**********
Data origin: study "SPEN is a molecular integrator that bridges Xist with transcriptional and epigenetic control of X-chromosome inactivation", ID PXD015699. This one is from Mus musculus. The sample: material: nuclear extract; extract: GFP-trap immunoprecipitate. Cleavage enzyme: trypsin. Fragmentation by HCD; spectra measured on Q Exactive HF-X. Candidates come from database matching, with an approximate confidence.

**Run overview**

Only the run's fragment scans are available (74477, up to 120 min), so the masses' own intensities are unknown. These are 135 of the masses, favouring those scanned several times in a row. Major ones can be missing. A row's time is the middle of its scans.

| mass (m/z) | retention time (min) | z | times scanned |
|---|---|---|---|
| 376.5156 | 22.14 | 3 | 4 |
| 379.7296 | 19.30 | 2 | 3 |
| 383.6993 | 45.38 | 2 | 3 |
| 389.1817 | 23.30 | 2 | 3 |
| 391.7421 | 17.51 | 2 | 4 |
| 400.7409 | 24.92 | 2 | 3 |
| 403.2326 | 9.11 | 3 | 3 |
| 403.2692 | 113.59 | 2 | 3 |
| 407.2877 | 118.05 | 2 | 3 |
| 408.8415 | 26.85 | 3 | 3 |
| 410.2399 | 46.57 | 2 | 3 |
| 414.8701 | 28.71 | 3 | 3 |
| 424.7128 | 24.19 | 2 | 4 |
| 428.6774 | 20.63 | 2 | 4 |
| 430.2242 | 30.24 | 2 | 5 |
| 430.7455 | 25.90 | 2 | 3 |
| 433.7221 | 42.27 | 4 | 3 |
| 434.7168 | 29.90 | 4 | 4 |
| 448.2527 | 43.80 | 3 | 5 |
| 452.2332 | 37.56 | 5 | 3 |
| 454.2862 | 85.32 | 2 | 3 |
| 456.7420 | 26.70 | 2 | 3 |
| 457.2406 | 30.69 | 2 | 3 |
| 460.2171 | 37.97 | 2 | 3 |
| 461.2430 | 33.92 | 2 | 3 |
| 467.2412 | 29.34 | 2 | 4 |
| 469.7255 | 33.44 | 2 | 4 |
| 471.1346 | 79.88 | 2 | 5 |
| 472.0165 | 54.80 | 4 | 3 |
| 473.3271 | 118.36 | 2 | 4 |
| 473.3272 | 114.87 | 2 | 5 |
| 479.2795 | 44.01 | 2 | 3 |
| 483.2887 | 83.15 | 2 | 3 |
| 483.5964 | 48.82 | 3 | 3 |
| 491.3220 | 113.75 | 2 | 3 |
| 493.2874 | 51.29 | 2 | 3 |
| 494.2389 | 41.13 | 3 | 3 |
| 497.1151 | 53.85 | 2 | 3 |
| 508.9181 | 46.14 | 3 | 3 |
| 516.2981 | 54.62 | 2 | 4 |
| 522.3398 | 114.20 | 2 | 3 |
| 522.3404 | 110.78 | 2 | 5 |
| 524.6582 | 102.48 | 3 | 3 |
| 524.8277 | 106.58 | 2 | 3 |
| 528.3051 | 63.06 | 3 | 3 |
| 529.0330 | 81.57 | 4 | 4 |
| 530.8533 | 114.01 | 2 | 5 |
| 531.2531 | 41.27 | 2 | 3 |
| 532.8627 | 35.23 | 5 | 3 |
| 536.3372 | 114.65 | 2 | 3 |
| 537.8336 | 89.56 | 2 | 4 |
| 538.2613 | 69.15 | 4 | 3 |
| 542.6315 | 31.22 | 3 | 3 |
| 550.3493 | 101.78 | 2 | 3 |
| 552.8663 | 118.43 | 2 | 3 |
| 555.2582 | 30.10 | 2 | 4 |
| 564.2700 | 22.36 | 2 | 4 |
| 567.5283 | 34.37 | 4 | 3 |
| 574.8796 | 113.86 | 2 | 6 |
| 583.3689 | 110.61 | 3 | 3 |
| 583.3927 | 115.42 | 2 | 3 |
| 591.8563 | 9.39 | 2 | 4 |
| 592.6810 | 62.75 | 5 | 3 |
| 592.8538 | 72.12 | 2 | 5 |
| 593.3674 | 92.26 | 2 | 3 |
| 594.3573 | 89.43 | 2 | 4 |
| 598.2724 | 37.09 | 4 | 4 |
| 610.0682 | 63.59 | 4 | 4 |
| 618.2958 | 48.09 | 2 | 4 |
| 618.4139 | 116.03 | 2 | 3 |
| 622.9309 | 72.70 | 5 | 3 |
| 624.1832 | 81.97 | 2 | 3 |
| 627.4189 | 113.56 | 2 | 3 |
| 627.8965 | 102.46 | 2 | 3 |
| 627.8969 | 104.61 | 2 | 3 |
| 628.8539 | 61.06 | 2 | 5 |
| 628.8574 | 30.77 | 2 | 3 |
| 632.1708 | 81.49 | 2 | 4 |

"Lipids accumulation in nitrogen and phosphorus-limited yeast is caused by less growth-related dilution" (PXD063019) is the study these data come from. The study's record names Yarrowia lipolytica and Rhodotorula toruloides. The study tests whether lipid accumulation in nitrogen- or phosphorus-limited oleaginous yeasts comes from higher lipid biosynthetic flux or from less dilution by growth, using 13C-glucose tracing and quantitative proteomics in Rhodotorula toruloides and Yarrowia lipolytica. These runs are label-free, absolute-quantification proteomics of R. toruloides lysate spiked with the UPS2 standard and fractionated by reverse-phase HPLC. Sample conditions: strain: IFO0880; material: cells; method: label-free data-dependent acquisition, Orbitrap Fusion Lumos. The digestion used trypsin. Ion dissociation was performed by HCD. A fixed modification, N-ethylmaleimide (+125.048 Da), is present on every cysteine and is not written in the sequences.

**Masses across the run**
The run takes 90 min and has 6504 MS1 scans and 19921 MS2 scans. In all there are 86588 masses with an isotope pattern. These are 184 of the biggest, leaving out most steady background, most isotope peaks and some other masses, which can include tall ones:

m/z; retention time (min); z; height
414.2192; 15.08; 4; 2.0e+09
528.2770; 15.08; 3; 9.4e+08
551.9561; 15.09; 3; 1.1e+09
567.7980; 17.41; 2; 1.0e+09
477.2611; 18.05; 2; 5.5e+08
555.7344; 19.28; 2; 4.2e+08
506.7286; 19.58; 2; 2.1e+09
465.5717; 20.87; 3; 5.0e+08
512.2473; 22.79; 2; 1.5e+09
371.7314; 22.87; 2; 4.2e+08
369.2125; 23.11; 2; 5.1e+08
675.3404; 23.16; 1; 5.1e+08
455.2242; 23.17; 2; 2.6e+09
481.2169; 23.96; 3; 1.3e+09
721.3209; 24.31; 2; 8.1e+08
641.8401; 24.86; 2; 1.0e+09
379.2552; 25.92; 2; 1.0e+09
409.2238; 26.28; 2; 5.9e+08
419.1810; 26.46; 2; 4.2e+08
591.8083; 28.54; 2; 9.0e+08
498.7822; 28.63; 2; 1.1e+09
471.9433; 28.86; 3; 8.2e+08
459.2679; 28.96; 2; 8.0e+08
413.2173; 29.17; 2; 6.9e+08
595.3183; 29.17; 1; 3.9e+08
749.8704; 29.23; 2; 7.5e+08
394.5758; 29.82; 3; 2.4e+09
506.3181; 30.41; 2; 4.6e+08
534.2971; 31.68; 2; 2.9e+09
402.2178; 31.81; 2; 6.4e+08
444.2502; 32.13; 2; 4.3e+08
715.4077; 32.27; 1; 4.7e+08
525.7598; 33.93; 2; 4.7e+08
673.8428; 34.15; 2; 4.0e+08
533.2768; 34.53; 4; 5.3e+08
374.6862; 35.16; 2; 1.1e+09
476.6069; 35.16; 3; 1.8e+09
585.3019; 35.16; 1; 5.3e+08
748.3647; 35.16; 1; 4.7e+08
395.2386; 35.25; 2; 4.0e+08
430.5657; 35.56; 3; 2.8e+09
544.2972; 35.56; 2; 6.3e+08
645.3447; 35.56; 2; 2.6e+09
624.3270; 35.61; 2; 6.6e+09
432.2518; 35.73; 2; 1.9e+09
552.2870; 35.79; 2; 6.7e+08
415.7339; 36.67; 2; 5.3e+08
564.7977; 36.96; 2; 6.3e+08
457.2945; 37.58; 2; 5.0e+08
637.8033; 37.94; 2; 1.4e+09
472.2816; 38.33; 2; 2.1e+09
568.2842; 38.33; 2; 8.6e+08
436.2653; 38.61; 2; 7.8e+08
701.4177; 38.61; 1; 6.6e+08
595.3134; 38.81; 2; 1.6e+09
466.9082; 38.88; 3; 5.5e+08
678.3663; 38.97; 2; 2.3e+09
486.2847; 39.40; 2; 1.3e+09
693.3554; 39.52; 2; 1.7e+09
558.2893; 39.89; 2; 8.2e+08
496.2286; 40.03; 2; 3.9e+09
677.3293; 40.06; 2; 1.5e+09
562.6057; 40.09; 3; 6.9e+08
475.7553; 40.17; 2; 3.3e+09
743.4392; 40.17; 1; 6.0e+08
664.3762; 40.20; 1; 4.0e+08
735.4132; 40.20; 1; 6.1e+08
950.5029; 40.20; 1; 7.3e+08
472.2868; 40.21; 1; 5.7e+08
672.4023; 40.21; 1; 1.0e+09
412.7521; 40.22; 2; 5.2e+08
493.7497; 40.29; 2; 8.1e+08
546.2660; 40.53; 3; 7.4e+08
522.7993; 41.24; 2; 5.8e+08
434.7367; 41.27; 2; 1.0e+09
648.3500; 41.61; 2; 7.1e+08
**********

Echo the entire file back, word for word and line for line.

Data origin: study "SPEN is a molecular integrator that bridges Xist with transcriptional and epigenetic control of X-chromosome inactivation", ID PXD015699. This one is from Mus musculus. The sample: material: nuclear extract; extract: GFP-trap immunoprecipitate. Cleavage enzyme: trypsin. Fragmentation by HCD; spectra measured on Q Exactive HF-X. Candidates come from database matching, with an approximate confidence.

**Run overview**

Only the run's fragment scans are available (74477, up to 120 min), so the masses' own intensities are unknown. These are 135 of the masses, favouring those scanned several times in a row. Major ones can be missing. A row's time is the middle of its scans.

| mass (m/z) | retention time (min) | z | times scanned |
|---|---|---|---|
| 376.5156 | 22.14 | 3 | 4 |
| 379.7296 | 19.30 | 2 | 3 |
| 383.6993 | 45.38 | 2 | 3 |
| 389.1817 | 23.30 | 2 | 3 |
| 391.7421 | 17.51 | 2 | 4 |
| 400.7409 | 24.92 | 2 | 3 |
| 403.2326 | 9.11 | 3 | 3 |
| 403.2692 | 113.59 | 2 | 3 |
| 407.2877 | 118.05 | 2 | 3 |
| 408.8415 | 26.85 | 3 | 3 |
| 410.2399 | 46.57 | 2 | 3 |
| 414.8701 | 28.71 | 3 | 3 |
| 424.7128 | 24.19 | 2 | 4 |
| 428.6774 | 20.63 | 2 | 4 |
| 430.2242 | 30.24 | 2 | 5 |
| 430.7455 | 25.90 | 2 | 3 |
| 433.7221 | 42.27 | 4 | 3 |
| 434.7168 | 29.90 | 4 | 4 |
| 448.2527 | 43.80 | 3 | 5 |
| 452.2332 | 37.56 | 5 | 3 |
| 454.2862 | 85.32 | 2 | 3 |
| 456.7420 | 26.70 | 2 | 3 |
| 457.2406 | 30.69 | 2 | 3 |
| 460.2171 | 37.97 | 2 | 3 |
| 461.2430 | 33.92 | 2 | 3 |
| 467.2412 | 29.34 | 2 | 4 |
| 469.7255 | 33.44 | 2 | 4 |
| 471.1346 | 79.88 | 2 | 5 |
| 472.0165 | 54.80 | 4 | 3 |
| 473.3271 | 118.36 | 2 | 4 |
| 473.3272 | 114.87 | 2 | 5 |
| 479.2795 | 44.01 | 2 | 3 |
| 483.2887 | 83.15 | 2 | 3 |
| 483.5964 | 48.82 | 3 | 3 |
| 491.3220 | 113.75 | 2 | 3 |
| 493.2874 | 51.29 | 2 | 3 |
| 494.2389 | 41.13 | 3 | 3 |
| 497.1151 | 53.85 | 2 | 3 |
| 508.9181 | 46.14 | 3 | 3 |
| 516.2981 | 54.62 | 2 | 4 |
| 522.3398 | 114.20 | 2 | 3 |
| 522.3404 | 110.78 | 2 | 5 |
| 524.6582 | 102.48 | 3 | 3 |
| 524.8277 | 106.58 | 2 | 3 |
| 528.3051 | 63.06 | 3 | 3 |
| 529.0330 | 81.57 | 4 | 4 |
| 530.8533 | 114.01 | 2 | 5 |
| 531.2531 | 41.27 | 2 | 3 |
| 532.8627 | 35.23 | 5 | 3 |
| 536.3372 | 114.65 | 2 | 3 |
| 537.8336 | 89.56 | 2 | 4 |
| 538.2613 | 69.15 | 4 | 3 |
| 542.6315 | 31.22 | 3 | 3 |
| 550.3493 | 101.78 | 2 | 3 |
| 552.8663 | 118.43 | 2 | 3 |
| 555.2582 | 30.10 | 2 | 4 |
| 564.2700 | 22.36 | 2 | 4 |
| 567.5283 | 34.37 | 4 | 3 |
| 574.8796 | 113.86 | 2 | 6 |
| 583.3689 | 110.61 | 3 | 3 |
| 583.3927 | 115.42 | 2 | 3 |
| 591.8563 | 9.39 | 2 | 4 |
| 592.6810 | 62.75 | 5 | 3 |
| 592.8538 | 72.12 | 2 | 5 |
| 593.3674 | 92.26 | 2 | 3 |
| 594.3573 | 89.43 | 2 | 4 |
| 598.2724 | 37.09 | 4 | 4 |
| 610.0682 | 63.59 | 4 | 4 |
| 618.2958 | 48.09 | 2 | 4 |
| 618.4139 | 116.03 | 2 | 3 |
| 622.9309 | 72.70 | 5 | 3 |
| 624.1832 | 81.97 | 2 | 3 |
| 627.4189 | 113.56 | 2 | 3 |
| 627.8965 | 102.46 | 2 | 3 |
| 627.8969 | 104.61 | 2 | 3 |
| 628.8539 | 61.06 | 2 | 5 |
| 628.8574 | 30.77 | 2 | 3 |
| 632.1708 | 81.49 | 2 | 4 |

"Lipids accumulation in nitrogen and phosphorus-limited yeast is caused by less growth-related dilution" (PXD063019) is the study these data come from. The study's record names Yarrowia lipolytica and Rhodotorula toruloides. The study tests whether lipid accumulation in nitrogen- or phosphorus-limited oleaginous yeasts comes from higher lipid biosynthetic flux or from less dilution by growth, using 13C-glucose tracing and quantitative proteomics in Rhodotorula toruloides and Yarrowia lipolytica. These runs are label-free, absolute-quantification proteomics of R. toruloides lysate spiked with the UPS2 standard and fractionated by reverse-phase HPLC. Sample conditions: strain: IFO0880; material: cells; method: label-free data-dependent acquisition, Orbitrap Fusion Lumos. The digestion used trypsin. Ion dissociation was performed by HCD. A fixed modification, N-ethylmaleimide (+125.048 Da), is present on every cysteine and is not written in the sequences.

**Masses across the run**
The run takes 90 min and has 6504 MS1 scans and 19921 MS2 scans. In all there are 86588 masses with an isotope pattern. These are 184 of the biggest, leaving out most steady background, most isotope peaks and some other masses, which can include tall ones:

m/z; retention time (min); z; height
414.2192; 15.08; 4; 2.0e+09
528.2770; 15.08; 3; 9.4e+08
551.9561; 15.09; 3; 1.1e+09
567.7980; 17.41; 2; 1.0e+09
477.2611; 18.05; 2; 5.5e+08
555.7344; 19.28; 2; 4.2e+08
506.7286; 19.58; 2; 2.1e+09
465.5717; 20.87; 3; 5.0e+08
512.2473; 22.79; 2; 1.5e+09
371.7314; 22.87; 2; 4.2e+08
369.2125; 23.11; 2; 5.1e+08
675.3404; 23.16; 1; 5.1e+08
455.2242; 23.17; 2; 2.6e+09
481.2169; 23.96; 3; 1.3e+09
721.3209; 24.31; 2; 8.1e+08
641.8401; 24.86; 2; 1.0e+09
379.2552; 25.92; 2; 1.0e+09
409.2238; 26.28; 2; 5.9e+08
419.1810; 26.46; 2; 4.2e+08
591.8083; 28.54; 2; 9.0e+08
498.7822; 28.63; 2; 1.1e+09
471.9433; 28.86; 3; 8.2e+08
459.2679; 28.96; 2; 8.0e+08
413.2173; 29.17; 2; 6.9e+08
595.3183; 29.17; 1; 3.9e+08
749.8704; 29.23; 2; 7.5e+08
394.5758; 29.82; 3; 2.4e+09
506.3181; 30.41; 2; 4.6e+08
534.2971; 31.68; 2; 2.9e+09
402.2178; 31.81; 2; 6.4e+08
444.2502; 32.13; 2; 4.3e+08
715.4077; 32.27; 1; 4.7e+08
525.7598; 33.93; 2; 4.7e+08
673.8428; 34.15; 2; 4.0e+08
533.2768; 34.53; 4; 5.3e+08
374.6862; 35.16; 2; 1.1e+09
476.6069; 35.16; 3; 1.8e+09
585.3019; 35.16; 1; 5.3e+08
748.3647; 35.16; 1; 4.7e+08
395.2386; 35.25; 2; 4.0e+08
430.5657; 35.56; 3; 2.8e+09
544.2972; 35.56; 2; 6.3e+08
645.3447; 35.56; 2; 2.6e+09
624.3270; 35.61; 2; 6.6e+09
432.2518; 35.73; 2; 1.9e+09
552.2870; 35.79; 2; 6.7e+08
415.7339; 36.67; 2; 5.3e+08
564.7977; 36.96; 2; 6.3e+08
457.2945; 37.58; 2; 5.0e+08
637.8033; 37.94; 2; 1.4e+09
472.2816; 38.33; 2; 2.1e+09
568.2842; 38.33; 2; 8.6e+08
436.2653; 38.61; 2; 7.8e+08
701.4177; 38.61; 1; 6.6e+08
595.3134; 38.81; 2; 1.6e+09
466.9082; 38.88; 3; 5.5e+08
678.3663; 38.97; 2; 2.3e+09
486.2847; 39.40; 2; 1.3e+09
693.3554; 39.52; 2; 1.7e+09
558.2893; 39.89; 2; 8.2e+08
496.2286; 40.03; 2; 3.9e+09
677.3293; 40.06; 2; 1.5e+09
562.6057; 40.09; 3; 6.9e+08
475.7553; 40.17; 2; 3.3e+09
743.4392; 40.17; 1; 6.0e+08
664.3762; 40.20; 1; 4.0e+08
735.4132; 40.20; 1; 6.1e+08
950.5029; 40.20; 1; 7.3e+08
472.2868; 40.21; 1; 5.7e+08
672.4023; 40.21; 1; 1.0e+09
412.7521; 40.22; 2; 5.2e+08
493.7497; 40.29; 2; 8.1e+08
546.2660; 40.53; 3; 7.4e+08
522.7993; 41.24; 2; 5.8e+08
434.7367; 41.27; 2; 1.0e+09
648.3500; 41.61; 2; 7.1e+08